The grape crush isn’t the only harvest happening in September and October in Sonoma County. Not by a long shot. Though the scent of fermenting grapes is our Sonoma aroma in these last warm months, here are a few more things being reaped in Wine Country.
From Berkeley Tie Dye and Early Girl to Paul Robeson, Indigo Jewel, Cool Chocolate Pear and literally thousands of other specialized heirloom breeds, it’s that time of year when gardens and markets are overflowing with summer’s favorite fruit (or vegetable, depending on how botanically precise you want to be). Soda Rock Farms is synonymous with summer tomatoes in Sonoma County, and the Healdsburg family farm often yields up to 1,000 pounds of heirloom tomatoes each day during their peak time, which is late August through September. Look for Soda Rock, along with dozens of other locally grown tomatoes, at farmers markets throughout the county. Want to pick your own? The Black Piglet at Davis Family Vineyards in Healdsburg encourages diners to hunt out their favorite tomato at the farm for a fresh u-pick BLT that will be the best thing you eat all fall. Open through October.
From mid-August through September, the apple orchards of west county are in full swing. Though the coveted Gravensteins are often picked clean by late August, dozens of other varietals grown throughout the county last well into fall. A few farms allow CSA members, groups and occasional passers-by to come pick, including Chileno Valley Ranch, Gabriel Farm and Apple-A-Day Ratzlaff Ranch. It’s also high-season for cider apples, usually tart heirloom apples used for the county’s flourishing hard cider industry. Ask around, and you’ll probably find a friend more than happy to help you harvest their apples.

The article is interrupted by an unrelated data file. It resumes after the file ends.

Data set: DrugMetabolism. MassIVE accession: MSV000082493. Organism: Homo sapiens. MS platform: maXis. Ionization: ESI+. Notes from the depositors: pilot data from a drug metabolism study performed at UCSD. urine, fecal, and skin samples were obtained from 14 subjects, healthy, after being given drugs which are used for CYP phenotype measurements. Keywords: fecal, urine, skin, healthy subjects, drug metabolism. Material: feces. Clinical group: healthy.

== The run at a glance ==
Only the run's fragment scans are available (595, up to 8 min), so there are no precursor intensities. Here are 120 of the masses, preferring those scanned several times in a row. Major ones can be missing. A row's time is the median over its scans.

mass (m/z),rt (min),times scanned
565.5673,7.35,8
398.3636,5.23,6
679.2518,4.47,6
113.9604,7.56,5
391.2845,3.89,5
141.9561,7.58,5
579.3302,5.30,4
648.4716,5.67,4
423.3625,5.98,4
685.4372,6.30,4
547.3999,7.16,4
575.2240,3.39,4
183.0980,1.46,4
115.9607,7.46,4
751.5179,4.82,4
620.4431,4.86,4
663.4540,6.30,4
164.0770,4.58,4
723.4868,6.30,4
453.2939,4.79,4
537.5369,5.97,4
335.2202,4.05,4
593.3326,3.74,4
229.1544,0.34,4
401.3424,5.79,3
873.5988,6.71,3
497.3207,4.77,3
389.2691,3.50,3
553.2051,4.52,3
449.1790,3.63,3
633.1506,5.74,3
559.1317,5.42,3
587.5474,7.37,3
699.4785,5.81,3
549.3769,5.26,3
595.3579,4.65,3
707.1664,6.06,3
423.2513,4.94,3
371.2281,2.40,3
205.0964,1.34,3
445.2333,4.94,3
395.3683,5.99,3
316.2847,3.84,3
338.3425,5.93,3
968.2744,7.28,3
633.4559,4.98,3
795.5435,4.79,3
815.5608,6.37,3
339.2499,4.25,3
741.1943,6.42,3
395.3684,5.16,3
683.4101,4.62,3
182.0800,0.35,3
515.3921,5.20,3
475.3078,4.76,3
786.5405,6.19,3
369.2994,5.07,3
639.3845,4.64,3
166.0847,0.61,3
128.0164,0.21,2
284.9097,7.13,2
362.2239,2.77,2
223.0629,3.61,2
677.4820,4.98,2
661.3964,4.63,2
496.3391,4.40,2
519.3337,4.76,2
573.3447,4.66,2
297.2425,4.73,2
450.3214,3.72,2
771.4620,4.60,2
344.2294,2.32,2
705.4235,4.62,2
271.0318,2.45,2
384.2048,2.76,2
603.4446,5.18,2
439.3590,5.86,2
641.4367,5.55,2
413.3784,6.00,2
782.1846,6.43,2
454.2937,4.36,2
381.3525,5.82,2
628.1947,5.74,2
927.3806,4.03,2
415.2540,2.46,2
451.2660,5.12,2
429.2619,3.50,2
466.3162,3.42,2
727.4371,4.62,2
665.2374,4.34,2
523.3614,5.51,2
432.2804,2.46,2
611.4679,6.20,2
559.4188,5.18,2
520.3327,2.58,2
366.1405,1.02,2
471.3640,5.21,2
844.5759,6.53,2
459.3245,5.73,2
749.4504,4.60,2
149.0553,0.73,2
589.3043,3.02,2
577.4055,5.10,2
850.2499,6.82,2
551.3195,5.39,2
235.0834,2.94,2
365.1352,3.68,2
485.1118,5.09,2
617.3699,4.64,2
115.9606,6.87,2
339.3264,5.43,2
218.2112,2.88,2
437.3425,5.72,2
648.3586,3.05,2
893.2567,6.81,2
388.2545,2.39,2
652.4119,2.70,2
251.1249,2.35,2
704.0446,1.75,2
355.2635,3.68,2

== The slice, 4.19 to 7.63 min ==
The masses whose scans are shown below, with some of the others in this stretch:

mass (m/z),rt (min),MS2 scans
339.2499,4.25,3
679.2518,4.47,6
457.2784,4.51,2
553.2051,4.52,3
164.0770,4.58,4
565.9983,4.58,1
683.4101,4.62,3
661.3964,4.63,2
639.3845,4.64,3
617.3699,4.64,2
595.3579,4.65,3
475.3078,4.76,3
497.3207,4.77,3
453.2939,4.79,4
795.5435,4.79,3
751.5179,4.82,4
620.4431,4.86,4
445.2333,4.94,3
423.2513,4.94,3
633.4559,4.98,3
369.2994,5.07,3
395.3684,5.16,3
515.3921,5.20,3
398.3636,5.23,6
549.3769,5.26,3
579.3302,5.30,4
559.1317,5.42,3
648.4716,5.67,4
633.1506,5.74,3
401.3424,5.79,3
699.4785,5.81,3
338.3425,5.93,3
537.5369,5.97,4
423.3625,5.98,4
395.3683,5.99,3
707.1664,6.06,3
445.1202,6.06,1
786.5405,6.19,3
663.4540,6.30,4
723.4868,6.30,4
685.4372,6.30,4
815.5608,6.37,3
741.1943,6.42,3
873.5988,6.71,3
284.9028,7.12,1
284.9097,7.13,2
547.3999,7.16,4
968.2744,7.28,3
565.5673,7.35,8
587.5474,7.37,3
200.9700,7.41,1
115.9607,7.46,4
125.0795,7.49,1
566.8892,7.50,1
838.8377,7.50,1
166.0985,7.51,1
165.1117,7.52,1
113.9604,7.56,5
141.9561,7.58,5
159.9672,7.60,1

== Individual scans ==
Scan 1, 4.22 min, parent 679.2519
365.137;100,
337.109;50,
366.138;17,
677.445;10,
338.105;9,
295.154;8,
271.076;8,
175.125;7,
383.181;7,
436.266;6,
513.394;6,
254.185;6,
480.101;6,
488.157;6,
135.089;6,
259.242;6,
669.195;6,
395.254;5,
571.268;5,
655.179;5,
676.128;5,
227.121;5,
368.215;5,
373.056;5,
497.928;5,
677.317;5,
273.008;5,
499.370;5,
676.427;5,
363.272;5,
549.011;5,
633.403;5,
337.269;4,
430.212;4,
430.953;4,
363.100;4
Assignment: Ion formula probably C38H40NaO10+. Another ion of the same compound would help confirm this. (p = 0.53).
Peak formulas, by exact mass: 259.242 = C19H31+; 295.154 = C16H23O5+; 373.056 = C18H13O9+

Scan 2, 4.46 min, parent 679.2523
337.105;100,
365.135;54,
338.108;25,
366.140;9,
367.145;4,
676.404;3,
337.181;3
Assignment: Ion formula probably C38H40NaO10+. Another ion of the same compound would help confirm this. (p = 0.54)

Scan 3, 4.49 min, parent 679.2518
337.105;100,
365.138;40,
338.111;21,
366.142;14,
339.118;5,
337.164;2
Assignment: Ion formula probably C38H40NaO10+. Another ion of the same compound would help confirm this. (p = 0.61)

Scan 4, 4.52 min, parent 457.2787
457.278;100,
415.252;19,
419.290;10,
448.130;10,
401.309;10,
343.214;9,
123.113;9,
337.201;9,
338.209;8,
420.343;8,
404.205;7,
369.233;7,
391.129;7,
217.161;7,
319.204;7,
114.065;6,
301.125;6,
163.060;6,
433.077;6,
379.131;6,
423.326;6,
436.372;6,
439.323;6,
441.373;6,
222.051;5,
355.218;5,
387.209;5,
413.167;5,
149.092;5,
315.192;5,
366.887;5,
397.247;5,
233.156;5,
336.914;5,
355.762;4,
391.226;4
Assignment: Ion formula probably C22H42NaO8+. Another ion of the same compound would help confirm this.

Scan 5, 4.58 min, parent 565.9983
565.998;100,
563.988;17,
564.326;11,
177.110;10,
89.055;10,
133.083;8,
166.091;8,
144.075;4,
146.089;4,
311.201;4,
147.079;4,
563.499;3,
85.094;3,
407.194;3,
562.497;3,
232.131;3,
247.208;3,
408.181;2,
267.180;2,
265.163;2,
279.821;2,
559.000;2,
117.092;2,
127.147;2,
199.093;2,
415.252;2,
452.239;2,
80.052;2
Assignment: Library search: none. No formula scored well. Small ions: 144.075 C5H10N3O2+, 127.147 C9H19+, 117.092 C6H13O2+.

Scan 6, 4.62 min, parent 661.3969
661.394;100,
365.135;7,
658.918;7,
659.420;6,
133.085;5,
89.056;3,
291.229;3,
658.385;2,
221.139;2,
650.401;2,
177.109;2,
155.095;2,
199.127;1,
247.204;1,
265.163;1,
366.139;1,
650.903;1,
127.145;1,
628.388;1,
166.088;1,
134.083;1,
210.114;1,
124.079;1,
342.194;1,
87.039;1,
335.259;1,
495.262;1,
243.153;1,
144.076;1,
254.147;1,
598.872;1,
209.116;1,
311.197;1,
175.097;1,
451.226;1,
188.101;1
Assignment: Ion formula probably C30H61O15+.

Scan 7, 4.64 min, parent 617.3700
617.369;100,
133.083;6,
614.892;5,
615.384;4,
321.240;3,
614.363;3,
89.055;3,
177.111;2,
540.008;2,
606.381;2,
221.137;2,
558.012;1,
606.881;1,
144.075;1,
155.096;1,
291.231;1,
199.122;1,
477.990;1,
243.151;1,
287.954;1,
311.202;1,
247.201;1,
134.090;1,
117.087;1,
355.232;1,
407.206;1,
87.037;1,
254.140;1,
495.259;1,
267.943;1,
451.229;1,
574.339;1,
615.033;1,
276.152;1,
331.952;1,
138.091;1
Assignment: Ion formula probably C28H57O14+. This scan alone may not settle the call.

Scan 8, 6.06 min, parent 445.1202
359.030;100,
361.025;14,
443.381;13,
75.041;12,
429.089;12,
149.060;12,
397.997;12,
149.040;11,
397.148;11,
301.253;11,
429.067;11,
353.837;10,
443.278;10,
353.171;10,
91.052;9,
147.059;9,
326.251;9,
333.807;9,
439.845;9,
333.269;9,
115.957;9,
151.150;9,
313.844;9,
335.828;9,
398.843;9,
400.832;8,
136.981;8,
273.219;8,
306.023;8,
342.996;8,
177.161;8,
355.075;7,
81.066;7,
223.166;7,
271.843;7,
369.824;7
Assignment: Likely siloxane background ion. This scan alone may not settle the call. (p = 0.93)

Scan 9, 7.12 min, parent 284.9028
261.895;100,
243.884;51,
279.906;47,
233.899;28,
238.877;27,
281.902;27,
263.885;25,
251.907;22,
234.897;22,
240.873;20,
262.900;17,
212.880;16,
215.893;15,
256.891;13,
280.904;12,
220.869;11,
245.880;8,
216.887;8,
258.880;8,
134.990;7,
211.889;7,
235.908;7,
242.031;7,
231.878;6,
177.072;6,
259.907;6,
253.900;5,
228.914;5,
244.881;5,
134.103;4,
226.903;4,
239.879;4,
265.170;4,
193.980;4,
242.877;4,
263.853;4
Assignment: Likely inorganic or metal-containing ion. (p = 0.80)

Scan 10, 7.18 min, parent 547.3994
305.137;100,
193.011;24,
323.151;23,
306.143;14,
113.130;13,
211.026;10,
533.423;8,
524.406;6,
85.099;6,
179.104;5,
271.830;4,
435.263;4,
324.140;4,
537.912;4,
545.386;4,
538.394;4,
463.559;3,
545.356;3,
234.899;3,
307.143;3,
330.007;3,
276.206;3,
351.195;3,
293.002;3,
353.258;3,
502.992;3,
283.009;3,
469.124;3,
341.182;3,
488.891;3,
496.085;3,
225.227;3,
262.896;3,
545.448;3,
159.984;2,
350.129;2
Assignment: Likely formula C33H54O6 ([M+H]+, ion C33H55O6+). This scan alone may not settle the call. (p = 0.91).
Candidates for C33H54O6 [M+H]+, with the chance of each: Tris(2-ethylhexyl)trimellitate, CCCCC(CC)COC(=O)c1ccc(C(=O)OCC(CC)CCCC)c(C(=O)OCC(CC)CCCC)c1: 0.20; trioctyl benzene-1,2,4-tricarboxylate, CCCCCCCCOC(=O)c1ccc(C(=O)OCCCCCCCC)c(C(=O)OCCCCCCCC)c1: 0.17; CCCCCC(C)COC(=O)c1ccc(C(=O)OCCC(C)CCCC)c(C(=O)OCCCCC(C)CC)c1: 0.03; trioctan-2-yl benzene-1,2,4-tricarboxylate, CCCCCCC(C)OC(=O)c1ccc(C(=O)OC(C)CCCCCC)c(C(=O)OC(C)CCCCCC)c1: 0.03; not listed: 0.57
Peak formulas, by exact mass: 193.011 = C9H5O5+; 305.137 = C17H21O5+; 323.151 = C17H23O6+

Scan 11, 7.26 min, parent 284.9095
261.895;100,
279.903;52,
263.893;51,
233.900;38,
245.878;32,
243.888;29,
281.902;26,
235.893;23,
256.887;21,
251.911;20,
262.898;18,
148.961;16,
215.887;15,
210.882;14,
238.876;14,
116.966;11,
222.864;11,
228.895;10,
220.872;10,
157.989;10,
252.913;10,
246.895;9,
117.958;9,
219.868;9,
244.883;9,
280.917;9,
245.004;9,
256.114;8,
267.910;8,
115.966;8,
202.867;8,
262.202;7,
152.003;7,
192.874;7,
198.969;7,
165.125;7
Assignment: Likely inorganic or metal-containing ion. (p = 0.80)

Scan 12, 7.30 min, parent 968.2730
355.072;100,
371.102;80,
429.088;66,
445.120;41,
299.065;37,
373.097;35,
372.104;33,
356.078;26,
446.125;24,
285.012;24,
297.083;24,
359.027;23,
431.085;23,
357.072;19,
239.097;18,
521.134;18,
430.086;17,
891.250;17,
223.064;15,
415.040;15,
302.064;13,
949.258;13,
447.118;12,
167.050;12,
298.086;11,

There’s no shortage of pumpkin patches and corn mazes around Sonoma County. The Petaluma Pumpkin Patch and Amazing Corn Maze, just north of Petaluma and visible from Highway 101, has locals watching the corn rise and pumpkins grow throughout the summer and visiting starting in late September. Though it’s also a source of some consternation (and serious slowdowns) throughout the season as lookie-loos drive by, there’s no doubt it’s still a favorite destination.
With recreational marijuana legalized, and coming into the marketplace early next year, outdoor cannabis farmers have been busily growing the county’s biggest cash crop. While marijuana grown indoors or with light-deprivation techniques to foster quicker flowering can be harvested multiple times each year, sun-grown marijuana has a relatively short window of harvesting — beginning in late October through November. Cannabis then goes through a drying and trimming process before being sold. The Emerald Cup, held at the Sonoma County Fairgrounds in early December, is a competitive celebration of the year’s harvest.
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